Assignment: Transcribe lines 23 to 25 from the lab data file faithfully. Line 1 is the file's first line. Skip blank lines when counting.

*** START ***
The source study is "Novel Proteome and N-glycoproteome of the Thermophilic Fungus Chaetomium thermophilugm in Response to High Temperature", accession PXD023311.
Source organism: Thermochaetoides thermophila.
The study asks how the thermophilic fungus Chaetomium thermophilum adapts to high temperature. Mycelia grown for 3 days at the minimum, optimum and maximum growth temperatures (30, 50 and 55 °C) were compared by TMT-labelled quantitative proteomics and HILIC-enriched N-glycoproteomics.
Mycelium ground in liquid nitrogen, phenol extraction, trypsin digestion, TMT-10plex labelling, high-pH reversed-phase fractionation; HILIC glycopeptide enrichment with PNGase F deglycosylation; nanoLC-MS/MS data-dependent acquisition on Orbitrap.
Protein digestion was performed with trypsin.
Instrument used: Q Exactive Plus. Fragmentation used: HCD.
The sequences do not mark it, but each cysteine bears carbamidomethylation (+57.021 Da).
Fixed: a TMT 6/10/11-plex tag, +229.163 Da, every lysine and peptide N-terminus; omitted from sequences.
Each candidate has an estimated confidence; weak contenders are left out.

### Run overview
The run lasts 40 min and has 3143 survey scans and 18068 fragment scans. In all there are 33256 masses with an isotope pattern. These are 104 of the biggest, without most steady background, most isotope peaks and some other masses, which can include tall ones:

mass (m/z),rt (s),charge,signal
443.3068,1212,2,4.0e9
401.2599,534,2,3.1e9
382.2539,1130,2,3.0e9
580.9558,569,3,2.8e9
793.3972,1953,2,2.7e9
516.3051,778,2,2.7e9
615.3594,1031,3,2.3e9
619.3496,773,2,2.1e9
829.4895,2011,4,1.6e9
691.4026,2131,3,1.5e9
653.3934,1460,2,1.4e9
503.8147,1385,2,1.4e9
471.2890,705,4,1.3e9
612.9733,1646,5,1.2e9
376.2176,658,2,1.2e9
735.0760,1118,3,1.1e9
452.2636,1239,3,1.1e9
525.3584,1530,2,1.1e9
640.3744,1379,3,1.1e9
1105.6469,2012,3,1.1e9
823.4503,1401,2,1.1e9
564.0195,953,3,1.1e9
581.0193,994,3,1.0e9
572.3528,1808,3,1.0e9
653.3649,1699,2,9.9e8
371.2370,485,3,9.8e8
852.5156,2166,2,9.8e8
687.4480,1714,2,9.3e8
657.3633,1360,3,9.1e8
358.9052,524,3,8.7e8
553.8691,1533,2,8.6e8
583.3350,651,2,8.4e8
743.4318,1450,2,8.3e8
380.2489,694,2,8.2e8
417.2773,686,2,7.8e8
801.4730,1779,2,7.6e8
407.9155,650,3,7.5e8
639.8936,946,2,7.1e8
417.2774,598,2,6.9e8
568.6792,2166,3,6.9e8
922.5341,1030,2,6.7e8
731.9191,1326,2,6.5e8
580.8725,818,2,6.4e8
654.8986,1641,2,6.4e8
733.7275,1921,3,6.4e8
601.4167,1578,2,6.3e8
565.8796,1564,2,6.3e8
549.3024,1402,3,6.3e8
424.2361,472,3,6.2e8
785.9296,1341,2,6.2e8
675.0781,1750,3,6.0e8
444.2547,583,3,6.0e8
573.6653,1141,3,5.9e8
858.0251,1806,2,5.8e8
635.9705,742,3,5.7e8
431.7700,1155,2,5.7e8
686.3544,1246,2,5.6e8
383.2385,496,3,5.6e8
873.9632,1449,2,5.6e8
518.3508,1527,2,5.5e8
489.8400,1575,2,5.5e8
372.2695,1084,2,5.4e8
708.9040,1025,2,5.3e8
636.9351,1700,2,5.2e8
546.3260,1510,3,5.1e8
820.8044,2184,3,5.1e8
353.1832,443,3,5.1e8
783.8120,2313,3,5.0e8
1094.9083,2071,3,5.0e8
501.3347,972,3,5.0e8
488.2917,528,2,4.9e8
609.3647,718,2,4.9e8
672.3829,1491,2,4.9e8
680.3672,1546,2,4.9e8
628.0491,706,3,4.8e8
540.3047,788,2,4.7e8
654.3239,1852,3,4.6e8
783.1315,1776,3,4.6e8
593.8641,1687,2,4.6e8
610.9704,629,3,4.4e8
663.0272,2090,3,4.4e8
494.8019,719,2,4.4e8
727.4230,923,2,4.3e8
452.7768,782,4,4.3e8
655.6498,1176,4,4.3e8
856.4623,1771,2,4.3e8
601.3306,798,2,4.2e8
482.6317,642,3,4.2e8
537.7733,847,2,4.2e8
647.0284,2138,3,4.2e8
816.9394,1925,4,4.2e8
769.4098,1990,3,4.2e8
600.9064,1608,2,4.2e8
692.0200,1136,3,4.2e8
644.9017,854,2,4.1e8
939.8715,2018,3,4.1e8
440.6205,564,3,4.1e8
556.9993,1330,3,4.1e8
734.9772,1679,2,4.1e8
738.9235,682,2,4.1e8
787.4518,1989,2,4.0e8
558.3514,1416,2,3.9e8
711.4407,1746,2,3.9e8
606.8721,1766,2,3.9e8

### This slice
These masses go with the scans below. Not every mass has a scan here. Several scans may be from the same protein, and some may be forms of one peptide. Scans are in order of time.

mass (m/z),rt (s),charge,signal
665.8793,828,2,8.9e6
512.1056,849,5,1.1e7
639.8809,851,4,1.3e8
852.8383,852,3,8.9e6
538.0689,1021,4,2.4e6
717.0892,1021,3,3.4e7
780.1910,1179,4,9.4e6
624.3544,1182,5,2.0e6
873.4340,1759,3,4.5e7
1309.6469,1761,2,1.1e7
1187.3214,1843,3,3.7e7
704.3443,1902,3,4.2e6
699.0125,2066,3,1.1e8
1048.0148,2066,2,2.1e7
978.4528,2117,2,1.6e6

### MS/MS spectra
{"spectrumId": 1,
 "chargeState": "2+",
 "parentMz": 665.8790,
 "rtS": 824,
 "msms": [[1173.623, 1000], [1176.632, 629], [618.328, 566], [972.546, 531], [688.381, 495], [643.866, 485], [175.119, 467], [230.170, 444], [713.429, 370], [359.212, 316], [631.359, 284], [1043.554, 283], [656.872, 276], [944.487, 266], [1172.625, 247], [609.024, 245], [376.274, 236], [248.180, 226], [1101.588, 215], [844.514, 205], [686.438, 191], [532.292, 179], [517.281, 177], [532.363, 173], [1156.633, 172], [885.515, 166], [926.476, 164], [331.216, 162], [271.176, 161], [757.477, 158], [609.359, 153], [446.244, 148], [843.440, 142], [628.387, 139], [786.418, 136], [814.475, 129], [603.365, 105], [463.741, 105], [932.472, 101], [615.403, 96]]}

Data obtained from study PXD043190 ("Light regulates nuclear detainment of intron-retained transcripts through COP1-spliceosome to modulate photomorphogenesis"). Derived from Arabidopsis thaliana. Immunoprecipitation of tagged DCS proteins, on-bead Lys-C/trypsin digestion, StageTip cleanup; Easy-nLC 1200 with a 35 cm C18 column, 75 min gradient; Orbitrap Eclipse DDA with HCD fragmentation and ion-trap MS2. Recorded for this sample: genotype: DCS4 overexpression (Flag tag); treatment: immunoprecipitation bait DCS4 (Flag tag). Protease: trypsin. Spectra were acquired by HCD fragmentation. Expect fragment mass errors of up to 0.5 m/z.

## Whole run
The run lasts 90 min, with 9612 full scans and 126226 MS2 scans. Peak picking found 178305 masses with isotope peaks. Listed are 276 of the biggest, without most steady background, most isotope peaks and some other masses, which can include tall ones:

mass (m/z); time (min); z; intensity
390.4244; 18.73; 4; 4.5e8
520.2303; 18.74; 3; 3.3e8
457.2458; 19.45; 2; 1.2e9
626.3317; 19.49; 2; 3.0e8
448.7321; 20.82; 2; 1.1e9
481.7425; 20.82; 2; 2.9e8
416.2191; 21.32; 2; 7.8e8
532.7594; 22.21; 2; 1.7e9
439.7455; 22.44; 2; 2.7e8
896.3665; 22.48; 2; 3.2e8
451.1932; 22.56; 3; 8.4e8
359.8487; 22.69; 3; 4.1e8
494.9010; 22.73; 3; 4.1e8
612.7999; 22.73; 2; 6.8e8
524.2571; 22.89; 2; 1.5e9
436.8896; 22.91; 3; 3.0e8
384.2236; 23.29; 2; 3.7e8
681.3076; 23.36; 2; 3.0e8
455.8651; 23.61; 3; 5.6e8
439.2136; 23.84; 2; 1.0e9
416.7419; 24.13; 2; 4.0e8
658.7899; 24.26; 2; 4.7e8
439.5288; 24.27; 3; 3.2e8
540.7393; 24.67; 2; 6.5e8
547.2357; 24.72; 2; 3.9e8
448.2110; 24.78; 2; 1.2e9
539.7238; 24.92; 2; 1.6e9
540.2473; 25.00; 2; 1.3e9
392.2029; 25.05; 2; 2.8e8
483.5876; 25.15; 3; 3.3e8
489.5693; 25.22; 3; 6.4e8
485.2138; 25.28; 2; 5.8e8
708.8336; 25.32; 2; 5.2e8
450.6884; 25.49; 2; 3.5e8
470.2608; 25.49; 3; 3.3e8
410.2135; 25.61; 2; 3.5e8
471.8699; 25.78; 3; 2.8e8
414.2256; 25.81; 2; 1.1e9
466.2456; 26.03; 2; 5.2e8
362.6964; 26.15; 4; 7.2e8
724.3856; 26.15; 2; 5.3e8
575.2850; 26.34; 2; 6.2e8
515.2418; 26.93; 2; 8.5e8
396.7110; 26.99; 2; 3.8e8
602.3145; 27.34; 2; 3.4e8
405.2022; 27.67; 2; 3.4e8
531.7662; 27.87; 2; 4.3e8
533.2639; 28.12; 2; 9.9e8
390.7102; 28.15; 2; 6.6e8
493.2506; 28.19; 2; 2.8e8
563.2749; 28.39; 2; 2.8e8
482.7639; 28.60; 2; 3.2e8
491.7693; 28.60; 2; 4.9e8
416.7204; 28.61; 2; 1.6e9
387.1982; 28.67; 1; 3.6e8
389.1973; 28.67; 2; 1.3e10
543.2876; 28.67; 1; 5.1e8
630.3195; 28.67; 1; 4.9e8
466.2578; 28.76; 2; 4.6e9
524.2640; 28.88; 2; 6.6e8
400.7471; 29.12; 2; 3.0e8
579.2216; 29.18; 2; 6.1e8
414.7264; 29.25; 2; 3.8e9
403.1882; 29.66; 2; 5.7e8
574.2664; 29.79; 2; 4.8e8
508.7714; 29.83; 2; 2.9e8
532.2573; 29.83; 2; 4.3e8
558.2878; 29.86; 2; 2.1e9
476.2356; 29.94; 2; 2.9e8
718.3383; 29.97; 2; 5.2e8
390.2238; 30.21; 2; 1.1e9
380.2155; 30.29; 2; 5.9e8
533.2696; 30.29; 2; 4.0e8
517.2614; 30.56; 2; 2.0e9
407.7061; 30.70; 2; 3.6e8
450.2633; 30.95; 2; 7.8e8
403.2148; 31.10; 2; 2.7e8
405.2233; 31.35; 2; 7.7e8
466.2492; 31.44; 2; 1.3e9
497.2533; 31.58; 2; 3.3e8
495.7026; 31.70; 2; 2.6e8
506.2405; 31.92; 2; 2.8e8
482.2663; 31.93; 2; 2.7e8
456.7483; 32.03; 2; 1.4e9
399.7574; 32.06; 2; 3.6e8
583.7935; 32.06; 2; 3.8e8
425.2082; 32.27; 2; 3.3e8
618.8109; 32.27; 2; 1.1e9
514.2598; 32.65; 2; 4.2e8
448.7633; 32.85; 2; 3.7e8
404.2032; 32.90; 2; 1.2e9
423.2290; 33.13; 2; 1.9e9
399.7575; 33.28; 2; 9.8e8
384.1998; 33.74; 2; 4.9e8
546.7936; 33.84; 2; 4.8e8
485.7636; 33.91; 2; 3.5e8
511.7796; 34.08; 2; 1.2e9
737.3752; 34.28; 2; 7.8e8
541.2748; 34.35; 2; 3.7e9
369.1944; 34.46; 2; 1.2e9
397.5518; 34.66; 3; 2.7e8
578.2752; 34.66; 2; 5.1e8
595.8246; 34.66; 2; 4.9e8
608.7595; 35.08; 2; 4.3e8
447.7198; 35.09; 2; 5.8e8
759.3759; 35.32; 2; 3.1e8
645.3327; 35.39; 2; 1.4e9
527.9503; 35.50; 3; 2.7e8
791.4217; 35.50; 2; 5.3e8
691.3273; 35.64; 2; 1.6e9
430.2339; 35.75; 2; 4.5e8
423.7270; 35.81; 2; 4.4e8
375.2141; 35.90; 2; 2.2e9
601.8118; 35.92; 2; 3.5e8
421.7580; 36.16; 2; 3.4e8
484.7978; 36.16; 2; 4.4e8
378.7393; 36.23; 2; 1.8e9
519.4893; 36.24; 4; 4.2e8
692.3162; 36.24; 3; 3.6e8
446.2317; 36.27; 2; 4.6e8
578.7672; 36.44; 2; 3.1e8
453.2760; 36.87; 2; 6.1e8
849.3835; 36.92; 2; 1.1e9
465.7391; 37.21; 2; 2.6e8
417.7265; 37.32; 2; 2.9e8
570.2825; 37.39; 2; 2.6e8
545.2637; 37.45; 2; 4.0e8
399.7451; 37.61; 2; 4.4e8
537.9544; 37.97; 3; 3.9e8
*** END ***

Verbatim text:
653.3934,1460,2,1.4e9
503.8147,1385,2,1.4e9
471.2890,705,4,1.3e9